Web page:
Talk of Easy Money Is Reviving Emerging Market Investments
It’s a fact: Janet Yellen will take charge of the Federal Reserve in the New Year and unless something drastic happens, the Federal central bank is likely to maintain its flow of easy money into the economy—albeit, perhaps at a slower pace than that dictated by current chairman Ben Bernanke.
The reception of Yellen was evident in the emerging markets, as shown by the chart of the iShares MSCI Emerging Markets below and the shaded oval.
With Yellen at the helm, I expect the continued flow of liquidity will benefit the emerging markets. This is because the easy money will keep U.S. bond yields lower, and investors, armed with the cheap market, will search for higher yields and high potential investments that, at this time, are generally found in the emerging markets. This is why the emerging markets got a boost when Yellen was appointed.
Chart courtesy of www.StockCharts.com
Now, while there were many who ditched the emerging markets, I was not one of them, as I continue to feel the key to economic growth in the global economy will be tied to the rise in consumer spending in the emerging markets. Simply put, the emerging markets will continue to be an excellent place to have some capital invested, whether it’s the BRIC countries (Brazil, Russia, India, and China) or the four “Little Tigers” in Southeast Asia (Hong Kong, Singapore, South Korea, and Taiwan). I’m bullish on these areas of the world. When you look at the wealth creation in these emerging pockets, you’d understand why I am.
Just take a look at the major acceleration in consumer spending in China. Growth in consumer spending there is somewhere in the neighborhood of 13%, which is staggering. In my view, you cannot ignore China. And while India is also worth a lot, it’s still a ways away from being as economically influential as its neighbor China. Just the combined populations of over two billion people in these two countries should be attractive for retailers due to the potential for a wide consumer base and strong consumer spending.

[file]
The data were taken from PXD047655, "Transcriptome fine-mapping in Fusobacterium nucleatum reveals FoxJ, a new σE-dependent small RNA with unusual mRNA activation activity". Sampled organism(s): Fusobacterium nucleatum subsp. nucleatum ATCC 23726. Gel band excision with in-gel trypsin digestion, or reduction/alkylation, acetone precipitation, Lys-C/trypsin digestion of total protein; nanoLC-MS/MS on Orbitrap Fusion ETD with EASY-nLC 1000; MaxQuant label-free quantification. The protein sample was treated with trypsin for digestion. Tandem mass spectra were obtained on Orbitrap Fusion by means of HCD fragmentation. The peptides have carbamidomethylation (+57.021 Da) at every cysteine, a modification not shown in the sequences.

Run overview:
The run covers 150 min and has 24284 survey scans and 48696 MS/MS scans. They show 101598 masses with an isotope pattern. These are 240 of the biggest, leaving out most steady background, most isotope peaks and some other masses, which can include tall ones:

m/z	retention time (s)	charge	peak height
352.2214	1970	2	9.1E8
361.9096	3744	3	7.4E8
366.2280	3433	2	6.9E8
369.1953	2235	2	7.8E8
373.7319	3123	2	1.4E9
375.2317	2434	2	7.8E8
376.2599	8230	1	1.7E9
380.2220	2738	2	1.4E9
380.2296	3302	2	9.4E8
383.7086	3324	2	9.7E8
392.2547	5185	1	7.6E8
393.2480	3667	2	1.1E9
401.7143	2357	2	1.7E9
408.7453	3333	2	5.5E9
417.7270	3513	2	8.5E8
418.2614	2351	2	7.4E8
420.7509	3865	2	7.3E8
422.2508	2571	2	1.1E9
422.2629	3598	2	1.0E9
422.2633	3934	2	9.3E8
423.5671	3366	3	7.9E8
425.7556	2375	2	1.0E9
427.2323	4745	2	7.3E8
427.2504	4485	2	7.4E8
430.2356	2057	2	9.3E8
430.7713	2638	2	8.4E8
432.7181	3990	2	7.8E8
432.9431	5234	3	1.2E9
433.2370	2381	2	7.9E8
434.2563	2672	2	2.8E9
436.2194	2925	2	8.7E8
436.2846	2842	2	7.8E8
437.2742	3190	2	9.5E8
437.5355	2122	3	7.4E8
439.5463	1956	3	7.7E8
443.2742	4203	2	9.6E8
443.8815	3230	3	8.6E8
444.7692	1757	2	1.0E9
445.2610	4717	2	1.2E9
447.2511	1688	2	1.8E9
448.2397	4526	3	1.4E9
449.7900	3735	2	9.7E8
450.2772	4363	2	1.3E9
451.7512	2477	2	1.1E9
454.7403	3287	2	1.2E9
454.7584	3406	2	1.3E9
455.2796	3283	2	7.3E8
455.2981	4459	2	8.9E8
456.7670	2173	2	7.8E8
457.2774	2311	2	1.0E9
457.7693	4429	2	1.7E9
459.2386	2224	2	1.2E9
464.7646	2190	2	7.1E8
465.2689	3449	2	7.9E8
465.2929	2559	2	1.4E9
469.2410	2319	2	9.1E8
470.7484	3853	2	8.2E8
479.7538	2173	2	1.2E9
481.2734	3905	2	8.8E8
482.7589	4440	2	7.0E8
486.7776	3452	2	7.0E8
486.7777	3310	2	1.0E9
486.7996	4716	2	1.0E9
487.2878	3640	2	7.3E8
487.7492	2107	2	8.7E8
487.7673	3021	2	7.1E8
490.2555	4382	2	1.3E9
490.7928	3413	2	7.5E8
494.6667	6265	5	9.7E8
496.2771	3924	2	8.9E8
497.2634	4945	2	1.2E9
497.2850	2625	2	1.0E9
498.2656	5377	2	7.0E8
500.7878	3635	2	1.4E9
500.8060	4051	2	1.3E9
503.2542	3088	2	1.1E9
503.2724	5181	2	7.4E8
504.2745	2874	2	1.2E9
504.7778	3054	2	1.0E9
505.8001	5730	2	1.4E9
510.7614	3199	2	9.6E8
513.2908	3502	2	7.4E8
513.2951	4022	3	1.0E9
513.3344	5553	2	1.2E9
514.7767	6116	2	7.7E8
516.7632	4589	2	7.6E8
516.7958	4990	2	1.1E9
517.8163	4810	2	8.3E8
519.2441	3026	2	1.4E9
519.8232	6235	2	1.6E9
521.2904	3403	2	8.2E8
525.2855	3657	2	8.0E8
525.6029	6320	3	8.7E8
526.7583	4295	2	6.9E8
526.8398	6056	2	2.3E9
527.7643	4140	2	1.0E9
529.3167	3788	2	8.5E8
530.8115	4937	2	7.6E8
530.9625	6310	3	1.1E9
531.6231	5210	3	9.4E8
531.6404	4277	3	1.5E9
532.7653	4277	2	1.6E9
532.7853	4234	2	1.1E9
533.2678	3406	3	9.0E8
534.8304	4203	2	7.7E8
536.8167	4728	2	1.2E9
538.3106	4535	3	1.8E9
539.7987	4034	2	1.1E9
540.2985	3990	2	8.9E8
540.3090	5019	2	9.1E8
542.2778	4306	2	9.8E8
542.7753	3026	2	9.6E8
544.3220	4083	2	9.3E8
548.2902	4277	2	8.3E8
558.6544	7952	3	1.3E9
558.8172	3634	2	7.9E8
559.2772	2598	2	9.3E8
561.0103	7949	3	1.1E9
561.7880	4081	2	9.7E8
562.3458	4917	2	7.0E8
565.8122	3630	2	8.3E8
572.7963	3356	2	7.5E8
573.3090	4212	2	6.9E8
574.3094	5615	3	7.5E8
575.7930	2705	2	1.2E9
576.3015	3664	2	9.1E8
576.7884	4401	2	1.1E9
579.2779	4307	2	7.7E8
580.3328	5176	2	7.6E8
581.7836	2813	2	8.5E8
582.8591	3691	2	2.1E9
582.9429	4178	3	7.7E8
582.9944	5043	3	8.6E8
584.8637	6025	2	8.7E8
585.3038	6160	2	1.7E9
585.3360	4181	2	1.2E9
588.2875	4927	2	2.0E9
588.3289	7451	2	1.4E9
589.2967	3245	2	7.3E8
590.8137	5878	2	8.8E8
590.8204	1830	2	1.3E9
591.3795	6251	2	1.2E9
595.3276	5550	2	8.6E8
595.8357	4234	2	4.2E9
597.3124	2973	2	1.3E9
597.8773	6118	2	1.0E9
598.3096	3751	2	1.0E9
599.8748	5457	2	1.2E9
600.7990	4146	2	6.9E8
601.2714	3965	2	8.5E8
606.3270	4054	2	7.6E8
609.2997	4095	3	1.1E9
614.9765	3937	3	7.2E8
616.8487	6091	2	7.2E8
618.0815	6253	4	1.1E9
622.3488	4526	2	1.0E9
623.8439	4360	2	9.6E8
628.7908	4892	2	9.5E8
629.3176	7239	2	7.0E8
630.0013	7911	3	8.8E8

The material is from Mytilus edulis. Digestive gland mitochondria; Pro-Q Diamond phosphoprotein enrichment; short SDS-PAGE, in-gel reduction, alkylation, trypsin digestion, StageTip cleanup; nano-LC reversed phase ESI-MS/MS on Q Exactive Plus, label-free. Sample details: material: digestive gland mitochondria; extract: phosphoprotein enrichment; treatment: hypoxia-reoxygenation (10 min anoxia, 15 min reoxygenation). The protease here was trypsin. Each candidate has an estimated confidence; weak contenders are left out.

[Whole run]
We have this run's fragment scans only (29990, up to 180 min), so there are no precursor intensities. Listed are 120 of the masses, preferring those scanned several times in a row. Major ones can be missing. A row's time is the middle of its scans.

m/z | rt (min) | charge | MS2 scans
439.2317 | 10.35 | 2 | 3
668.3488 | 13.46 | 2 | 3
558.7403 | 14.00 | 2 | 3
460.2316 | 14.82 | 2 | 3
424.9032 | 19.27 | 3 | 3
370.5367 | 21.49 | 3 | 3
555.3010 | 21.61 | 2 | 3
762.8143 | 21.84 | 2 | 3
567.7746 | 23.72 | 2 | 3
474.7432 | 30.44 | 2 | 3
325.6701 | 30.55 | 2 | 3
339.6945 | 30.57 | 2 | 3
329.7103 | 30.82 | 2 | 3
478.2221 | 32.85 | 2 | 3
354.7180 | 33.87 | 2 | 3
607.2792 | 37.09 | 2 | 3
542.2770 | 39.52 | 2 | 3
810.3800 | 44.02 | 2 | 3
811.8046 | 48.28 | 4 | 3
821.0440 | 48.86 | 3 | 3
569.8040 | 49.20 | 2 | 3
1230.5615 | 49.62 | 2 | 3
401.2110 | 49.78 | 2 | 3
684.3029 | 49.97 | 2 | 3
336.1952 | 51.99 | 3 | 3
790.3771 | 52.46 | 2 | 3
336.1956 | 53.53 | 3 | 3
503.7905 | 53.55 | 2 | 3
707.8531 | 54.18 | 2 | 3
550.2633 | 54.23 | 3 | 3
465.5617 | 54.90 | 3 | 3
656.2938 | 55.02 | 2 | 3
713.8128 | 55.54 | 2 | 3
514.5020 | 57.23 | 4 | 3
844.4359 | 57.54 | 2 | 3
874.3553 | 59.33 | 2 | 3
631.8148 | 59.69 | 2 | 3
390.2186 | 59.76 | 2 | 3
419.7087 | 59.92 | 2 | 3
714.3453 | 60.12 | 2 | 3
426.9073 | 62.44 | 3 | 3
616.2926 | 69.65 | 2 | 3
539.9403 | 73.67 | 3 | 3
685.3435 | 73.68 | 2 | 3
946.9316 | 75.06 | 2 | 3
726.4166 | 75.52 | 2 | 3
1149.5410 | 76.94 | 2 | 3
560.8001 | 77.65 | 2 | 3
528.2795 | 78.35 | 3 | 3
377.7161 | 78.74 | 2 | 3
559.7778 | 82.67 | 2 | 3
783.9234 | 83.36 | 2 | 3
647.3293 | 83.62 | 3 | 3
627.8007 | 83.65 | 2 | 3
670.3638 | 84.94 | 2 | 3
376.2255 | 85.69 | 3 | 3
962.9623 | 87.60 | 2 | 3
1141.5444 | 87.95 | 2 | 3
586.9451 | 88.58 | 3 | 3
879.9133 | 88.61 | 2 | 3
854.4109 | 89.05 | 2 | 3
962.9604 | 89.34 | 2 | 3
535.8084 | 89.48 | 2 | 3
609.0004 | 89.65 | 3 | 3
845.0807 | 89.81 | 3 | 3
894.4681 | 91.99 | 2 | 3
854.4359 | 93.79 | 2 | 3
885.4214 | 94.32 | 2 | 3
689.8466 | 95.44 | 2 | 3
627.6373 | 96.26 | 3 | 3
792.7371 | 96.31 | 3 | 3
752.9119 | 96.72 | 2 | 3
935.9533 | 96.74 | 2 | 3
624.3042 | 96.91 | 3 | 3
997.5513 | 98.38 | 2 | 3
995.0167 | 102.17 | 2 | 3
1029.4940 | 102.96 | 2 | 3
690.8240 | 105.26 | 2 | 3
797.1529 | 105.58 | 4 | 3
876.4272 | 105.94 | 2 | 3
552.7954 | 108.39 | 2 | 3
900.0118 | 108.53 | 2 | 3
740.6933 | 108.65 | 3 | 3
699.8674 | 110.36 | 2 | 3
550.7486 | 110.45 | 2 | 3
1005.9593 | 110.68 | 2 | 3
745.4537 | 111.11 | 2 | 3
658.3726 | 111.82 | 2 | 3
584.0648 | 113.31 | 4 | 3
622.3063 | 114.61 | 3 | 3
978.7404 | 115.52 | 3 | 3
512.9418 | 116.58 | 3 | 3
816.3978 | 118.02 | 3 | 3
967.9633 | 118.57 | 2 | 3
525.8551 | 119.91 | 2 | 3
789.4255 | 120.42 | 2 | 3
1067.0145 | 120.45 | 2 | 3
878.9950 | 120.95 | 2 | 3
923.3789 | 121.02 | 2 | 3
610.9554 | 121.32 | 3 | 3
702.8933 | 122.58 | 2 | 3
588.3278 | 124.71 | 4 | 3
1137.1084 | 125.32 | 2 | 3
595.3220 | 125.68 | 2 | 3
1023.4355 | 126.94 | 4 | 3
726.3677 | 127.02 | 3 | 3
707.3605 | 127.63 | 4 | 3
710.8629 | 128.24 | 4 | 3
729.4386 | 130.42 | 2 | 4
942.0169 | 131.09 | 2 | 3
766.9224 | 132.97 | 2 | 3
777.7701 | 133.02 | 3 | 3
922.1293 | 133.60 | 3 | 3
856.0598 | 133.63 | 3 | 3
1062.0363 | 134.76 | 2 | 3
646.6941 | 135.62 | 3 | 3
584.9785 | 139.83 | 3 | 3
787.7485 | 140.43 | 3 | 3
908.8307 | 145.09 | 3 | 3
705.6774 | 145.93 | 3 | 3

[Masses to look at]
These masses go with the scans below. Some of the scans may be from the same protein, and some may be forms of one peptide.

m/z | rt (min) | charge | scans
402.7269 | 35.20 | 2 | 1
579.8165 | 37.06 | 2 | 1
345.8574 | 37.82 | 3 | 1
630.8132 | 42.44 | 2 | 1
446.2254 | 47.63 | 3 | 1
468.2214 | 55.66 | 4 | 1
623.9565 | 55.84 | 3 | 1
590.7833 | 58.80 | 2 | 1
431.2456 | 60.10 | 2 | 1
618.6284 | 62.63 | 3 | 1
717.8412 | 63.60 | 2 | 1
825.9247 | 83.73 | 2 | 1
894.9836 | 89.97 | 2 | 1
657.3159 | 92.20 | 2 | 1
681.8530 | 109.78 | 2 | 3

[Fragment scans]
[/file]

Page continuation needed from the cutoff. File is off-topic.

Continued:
Bain & Company sums it up perfectly: “China, followed by India and other emerging Asian economies, is creating a vast new population of consumers, whose growth will continue into the coming decade.” (Source: “The Great Eight: Trillion-Dollar Growth Trends to 2020,” Bain & Company web site, last accessed October 11, 2013.) Bain suggests about two-thirds of the world’s growth in the middle class will be generated from China and India, which will mean a massive boom to global consumer spending.
Growth in Latin America is estimated to come in at 3.5% this year, according to the International Monetary Fund.
One of the top regions in Latin America is Brazil, as the country gets set to host the World Cup in 2014, followed by the Olympics in 2016. The Brazilian benchmark index (Bovespa) is up 19% from its 52-week low and is still well below its 52-week high of 63,473.
In Asia, I continue to favor massive consumer spending and growth in South Korea, which is home to several world-class companies, such as Samsung Electronics Co. Ltd., LG Corporation, and The Hyundai Motor Company.
Another area of high consumer spending that will drive economic growth is Eastern Europe, with Russia and Poland as the frontrunners for growth.
The bottom line is: don’t limit yourself to investments in the American economy; you need to consider exploring the opportunities arising in the emerging markets, where the gains could be explosive. An emerging market exchange-traded fund (ETF) worth a look is the iShares MSCI Emerging Markets (NYSE: EEM). If you want more leverage, take a look at the Direxion Daily Emerging Markets Bull 3x ETF (NYSE: EDC).
This article Talk of Easy Money Is Reviving Emerging Market Investments was originally published at Investment Contrarians
The following article is from one of our external contributors. It does not represent the opinion of Benzinga and has not been edited.